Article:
At a glance
• What Are Women Missing?
It goes without saying that your health journey is always unique to you. But when we look at women’s health from a bird’s-eye view, there are some ingredients that make a big difference in overall health:
- Vitamin D
Also, not enough people look for the following 3 powerful botanicals in their supplements — all of which have amazing antioxidant properties.
You know we are all about helping you enjoy life healthier. On that note, it’s good to keep in mind the potential health hurdles women might face later in life, according to research.
The Most Common Health Hurdles for Women
Heart Health: Managing stress levels, not smoking, and being physically active are some key ways to lower your chances of heart concerns. It’s a grim statistic, but only about half of women are aware that issues involving heart health are the leading cause of death for 29% of women (1 in 5 women) in the United States.
Bone Health: Got milk? Maybe not enough…Women tend to have thinner bones than men, and the chance of developing an issue increases as women reach menopause.Of the estimated 10 million Americans with more serious bone concerns, about eight million, or 80% are women. Magnesium and Vitamin D play a role here, as we explain further in the article.
Mood Support: As we all well know, women’s bodies cycle on a wonderful monthly program each month. The ebb and flow of hormones (and drops and dips, especially during menopause) in estrogen, progesterone, and other hormones can disrupt the function of brain chemicals such as serotonin that control mood, research suggests. There are other genetic and lifestyle factors in play here affecting women’s mental health, but it’s worth mentioning that about twice as many women as men experience low mood. Vitamin D and Resveratrol come into play as MVPs here.
Let’s Look At Those Underrated Nutrients
1. Vitamin D3
- Immune function support
- Positive mood support
- Bone Health support
- Hormone health
First off, most of the country is skimping on their D levels. Americans don’t get enough Vitamin D — and 95% of women over 50 are deficient! We think Vitamin D should be a supplement staple for women for a few key reasons, and we outlined it further below.
Vitamin D and the Immune System
Vitamin D3 unlocks a cascade of biological processes in the immune system. In this way, it acts more like a hormone than a nutrient.
“Think of your genes as the computer mastermind behind your body,” says Dr. Cannell, who started the nonprofit Vitamin D Council to educate the public on the importance of Vitamin D.
“Two-thousand of your genes are waiting for an adequate amount of Vitamin D so that they can be told what to do. Without it, the body cannot signal those genes to act as they should.”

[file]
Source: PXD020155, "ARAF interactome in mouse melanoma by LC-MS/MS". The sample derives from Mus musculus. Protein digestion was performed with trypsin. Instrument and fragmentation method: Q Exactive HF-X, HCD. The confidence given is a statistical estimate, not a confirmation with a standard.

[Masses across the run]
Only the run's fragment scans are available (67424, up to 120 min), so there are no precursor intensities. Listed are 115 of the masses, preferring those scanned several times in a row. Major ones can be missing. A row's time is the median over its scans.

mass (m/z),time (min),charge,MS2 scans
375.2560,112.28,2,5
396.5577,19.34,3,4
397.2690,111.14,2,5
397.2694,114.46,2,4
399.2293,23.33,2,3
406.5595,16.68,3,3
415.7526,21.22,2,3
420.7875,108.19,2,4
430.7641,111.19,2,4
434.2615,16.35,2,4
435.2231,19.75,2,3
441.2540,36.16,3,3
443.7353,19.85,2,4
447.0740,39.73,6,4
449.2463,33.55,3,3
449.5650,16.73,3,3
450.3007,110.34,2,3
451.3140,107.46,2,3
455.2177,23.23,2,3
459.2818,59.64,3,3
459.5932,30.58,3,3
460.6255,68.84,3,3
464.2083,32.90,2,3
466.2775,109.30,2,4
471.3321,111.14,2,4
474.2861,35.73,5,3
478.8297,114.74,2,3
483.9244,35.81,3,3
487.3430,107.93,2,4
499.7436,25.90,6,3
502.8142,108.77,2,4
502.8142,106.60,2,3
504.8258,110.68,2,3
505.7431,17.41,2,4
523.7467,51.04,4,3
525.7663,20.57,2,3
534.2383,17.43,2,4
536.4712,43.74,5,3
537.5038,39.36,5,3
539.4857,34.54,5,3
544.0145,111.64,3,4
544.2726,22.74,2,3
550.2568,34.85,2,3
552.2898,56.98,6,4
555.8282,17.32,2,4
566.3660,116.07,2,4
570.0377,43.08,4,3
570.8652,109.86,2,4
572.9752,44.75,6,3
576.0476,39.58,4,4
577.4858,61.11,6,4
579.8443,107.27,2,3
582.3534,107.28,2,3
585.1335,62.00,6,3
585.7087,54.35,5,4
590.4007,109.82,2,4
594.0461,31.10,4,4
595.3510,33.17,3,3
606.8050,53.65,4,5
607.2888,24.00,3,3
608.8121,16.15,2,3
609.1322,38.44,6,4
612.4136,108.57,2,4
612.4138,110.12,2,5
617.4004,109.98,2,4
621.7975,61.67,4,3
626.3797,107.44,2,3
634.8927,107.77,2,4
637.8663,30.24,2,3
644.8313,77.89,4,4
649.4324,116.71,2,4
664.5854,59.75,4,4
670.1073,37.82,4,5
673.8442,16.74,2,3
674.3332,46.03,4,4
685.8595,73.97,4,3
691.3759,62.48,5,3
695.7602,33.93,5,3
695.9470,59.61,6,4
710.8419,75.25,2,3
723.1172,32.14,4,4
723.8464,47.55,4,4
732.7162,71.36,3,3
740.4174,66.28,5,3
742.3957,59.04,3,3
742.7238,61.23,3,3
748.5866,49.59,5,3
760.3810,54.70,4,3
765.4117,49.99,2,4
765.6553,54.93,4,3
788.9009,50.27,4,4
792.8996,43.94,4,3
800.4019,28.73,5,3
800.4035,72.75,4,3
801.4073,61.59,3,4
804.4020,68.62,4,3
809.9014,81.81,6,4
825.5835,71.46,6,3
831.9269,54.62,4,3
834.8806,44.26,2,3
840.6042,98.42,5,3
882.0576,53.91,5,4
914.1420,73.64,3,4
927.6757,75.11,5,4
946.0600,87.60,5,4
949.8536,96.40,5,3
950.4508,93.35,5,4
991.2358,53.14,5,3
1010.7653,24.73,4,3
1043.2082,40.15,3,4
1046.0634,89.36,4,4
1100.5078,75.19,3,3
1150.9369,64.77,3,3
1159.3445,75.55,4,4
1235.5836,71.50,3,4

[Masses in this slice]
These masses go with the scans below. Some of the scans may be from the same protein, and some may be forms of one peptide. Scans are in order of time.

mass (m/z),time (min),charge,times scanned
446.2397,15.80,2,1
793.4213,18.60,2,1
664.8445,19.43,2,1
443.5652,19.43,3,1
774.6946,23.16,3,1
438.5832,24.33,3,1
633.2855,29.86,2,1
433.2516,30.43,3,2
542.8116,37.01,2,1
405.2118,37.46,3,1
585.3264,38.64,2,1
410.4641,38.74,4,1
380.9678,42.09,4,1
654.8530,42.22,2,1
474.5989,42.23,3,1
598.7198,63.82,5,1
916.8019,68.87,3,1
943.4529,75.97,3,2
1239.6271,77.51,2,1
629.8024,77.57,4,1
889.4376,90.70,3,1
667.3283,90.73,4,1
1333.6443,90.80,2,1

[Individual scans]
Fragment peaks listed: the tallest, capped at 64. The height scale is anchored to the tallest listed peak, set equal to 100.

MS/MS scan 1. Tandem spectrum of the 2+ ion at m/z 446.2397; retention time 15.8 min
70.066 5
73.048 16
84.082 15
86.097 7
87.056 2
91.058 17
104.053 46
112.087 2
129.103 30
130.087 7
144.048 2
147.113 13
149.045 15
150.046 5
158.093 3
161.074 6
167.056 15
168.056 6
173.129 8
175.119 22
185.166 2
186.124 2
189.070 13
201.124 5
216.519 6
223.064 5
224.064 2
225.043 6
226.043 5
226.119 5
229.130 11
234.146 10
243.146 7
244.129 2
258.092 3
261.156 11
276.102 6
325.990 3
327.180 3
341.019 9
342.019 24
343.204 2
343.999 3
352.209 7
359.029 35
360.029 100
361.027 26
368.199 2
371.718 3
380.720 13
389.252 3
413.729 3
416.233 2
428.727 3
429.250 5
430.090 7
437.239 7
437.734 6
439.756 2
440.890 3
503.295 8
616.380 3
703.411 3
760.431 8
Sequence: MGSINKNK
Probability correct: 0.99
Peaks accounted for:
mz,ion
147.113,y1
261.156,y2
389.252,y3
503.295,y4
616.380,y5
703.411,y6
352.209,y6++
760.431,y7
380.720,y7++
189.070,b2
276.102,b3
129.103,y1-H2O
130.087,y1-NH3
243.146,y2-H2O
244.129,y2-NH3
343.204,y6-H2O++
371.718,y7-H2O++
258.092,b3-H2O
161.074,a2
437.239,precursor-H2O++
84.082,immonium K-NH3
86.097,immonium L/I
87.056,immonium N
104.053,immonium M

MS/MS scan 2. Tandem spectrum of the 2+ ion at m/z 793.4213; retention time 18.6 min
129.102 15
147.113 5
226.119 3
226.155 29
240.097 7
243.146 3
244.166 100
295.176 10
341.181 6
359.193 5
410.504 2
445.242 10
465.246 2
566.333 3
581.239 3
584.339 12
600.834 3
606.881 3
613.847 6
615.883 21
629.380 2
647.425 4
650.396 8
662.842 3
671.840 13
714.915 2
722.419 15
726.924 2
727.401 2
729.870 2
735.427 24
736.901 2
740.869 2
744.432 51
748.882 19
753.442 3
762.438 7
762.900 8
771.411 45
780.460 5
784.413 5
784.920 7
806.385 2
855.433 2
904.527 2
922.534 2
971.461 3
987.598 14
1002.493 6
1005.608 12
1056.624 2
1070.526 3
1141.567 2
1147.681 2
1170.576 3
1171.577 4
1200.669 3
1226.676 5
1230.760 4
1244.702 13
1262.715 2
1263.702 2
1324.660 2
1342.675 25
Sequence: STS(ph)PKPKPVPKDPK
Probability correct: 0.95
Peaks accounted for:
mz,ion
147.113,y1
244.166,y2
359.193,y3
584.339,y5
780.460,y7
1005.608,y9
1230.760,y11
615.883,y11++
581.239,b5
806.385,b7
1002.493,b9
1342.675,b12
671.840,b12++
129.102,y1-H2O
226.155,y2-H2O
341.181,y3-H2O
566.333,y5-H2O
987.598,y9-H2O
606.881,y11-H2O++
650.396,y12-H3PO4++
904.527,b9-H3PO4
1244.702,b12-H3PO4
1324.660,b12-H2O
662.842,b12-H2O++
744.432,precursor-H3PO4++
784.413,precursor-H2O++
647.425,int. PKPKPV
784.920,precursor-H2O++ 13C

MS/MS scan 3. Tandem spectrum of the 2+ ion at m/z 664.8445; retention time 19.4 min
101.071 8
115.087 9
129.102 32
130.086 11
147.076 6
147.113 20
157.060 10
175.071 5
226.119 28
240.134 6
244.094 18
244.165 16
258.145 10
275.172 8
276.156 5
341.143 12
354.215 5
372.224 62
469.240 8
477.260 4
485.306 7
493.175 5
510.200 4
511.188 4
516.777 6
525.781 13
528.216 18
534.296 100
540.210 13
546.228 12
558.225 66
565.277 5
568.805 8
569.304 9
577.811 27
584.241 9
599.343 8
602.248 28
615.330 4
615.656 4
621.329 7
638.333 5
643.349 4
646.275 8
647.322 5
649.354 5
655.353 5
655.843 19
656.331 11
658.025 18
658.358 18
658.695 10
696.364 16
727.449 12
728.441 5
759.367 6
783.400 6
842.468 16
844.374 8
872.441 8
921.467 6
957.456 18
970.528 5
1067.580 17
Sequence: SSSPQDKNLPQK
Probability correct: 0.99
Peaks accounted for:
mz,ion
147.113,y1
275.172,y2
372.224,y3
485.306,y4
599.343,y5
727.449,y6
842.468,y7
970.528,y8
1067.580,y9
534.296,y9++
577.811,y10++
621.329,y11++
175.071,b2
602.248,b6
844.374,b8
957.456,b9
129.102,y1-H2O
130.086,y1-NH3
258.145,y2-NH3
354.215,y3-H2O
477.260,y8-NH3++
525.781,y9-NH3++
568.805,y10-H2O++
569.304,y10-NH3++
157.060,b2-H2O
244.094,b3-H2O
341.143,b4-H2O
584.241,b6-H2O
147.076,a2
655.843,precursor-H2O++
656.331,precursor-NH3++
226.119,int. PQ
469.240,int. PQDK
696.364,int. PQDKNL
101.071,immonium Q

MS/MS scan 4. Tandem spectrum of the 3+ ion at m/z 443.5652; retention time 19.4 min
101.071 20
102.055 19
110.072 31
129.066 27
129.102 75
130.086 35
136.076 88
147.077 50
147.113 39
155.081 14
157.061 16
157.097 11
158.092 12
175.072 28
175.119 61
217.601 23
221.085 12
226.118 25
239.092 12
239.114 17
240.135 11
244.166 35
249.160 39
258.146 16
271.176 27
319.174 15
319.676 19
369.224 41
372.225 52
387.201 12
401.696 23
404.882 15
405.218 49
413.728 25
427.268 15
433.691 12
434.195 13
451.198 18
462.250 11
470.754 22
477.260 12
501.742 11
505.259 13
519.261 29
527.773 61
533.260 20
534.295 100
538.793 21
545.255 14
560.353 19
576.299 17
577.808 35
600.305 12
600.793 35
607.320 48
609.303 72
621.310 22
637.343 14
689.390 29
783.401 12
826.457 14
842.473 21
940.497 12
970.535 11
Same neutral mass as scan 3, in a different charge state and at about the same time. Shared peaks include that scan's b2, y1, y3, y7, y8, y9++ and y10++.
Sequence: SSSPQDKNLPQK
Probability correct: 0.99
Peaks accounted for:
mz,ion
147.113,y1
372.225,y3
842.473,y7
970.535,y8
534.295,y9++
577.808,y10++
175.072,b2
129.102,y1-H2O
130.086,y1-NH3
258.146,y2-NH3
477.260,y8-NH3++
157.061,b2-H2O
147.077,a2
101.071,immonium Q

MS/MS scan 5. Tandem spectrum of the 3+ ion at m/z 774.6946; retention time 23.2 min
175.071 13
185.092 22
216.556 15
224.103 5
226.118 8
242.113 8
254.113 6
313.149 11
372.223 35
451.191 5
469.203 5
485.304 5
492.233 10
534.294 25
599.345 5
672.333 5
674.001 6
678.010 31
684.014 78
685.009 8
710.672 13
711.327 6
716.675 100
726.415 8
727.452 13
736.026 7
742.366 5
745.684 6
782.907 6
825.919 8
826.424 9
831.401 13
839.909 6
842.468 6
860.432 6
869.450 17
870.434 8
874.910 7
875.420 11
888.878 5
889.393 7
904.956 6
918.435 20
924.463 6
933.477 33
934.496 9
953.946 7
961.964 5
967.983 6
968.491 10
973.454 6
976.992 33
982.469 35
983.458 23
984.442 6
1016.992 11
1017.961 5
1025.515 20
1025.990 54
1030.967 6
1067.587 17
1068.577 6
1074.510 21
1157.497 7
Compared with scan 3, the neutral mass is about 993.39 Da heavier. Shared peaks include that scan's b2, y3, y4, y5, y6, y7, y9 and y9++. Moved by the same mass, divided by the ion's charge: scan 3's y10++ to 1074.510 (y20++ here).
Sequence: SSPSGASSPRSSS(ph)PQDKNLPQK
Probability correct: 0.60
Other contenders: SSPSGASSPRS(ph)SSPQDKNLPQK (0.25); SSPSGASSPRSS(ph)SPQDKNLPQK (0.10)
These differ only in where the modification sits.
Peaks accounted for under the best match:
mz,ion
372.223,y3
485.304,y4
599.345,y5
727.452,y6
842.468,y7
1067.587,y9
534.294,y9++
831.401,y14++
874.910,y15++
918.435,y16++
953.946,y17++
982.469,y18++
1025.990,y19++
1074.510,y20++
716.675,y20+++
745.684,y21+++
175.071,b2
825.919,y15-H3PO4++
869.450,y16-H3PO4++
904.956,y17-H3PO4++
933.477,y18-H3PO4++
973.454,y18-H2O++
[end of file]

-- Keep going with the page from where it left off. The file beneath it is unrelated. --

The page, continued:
Vitamin D makes the immune system work and react smarter, not necessarily stronger, which is key.
A smarter immune system makes Vitamin D supplementation a wonderful addition for women. New research is looking better and better for Vitamin D and immune function. A 2022 study showed Vitamin D supplements helped lower risk of autoimmune issues by 22%.
Vitamin D and Mood
Here comes the sun. The science looks bright for Vitamin D and feeling good. A large body of research links Vitamin D deficiency to low mood. People with Vitamin D deficiency had an increased risk for dysregulated mood when compared to those with higher levels of Vitamin D, according to a review of 13 studies with over 31,000 participants.
Vitamin D Supports Bone Health: Vitamin D is a big supporter of healthy bones, due to its duties in regulating magnesium and calcium. Check those Vitamin D levels, because depleted D levels are linked to an increased risk of serious bone health issues later in life.
Vitamin D Supports Hormone Balance
High-dose Vitamin D supplementation has been shown to help support hormones.
2. A High Efficiency Form of Magnesium
- Muscle Health
- Sleep Support
- Cardio Health
While we get magnesium from our diet in foods like leafy greens and pumpkin seeds, many women run about 100 mg short a day. Magnesium is the “cellular governor” that manages over 300 bodily processes, in particular managing bone metabolism.
Magnesium And Muscle Health: Magnesium promotes a calm mind, soothes muscles, helps with restful sleep, and helps with tension headaches. This is especially helpful for supporting a healthy pregnancy to help with muscle relaxation, tissue repair, and helping to relax contractions.
Magnesium and Rest: Research studies show Magnesium supplementation plays a key role in the regulation of sleep and boosting sleep quality by helping to calm and support a healthy nervous system before and during sleep.
Magnesium and Cardio Health:
Women, who are more subject to heart issues as they age, could benefit greatly from getting proper magnesium intake because it helps regulate blood pressure. Because Magnesium helps your heart muscle cells relax, it is needed to counter the effects of calcium. Magnesium is crucial for supporting heart function, blood vessel integrity, and proper circulation.
Pro Tips for Magnesium Supplementation
- Look for Magnesium Citrate or Magnesium Bisglycinate Chelate Buffered, which is more bioavailable than ordinary Magnesium. Consider taking a Magnesium supplement that contains balanced levels of Vitamin D and Calcium as cofactors.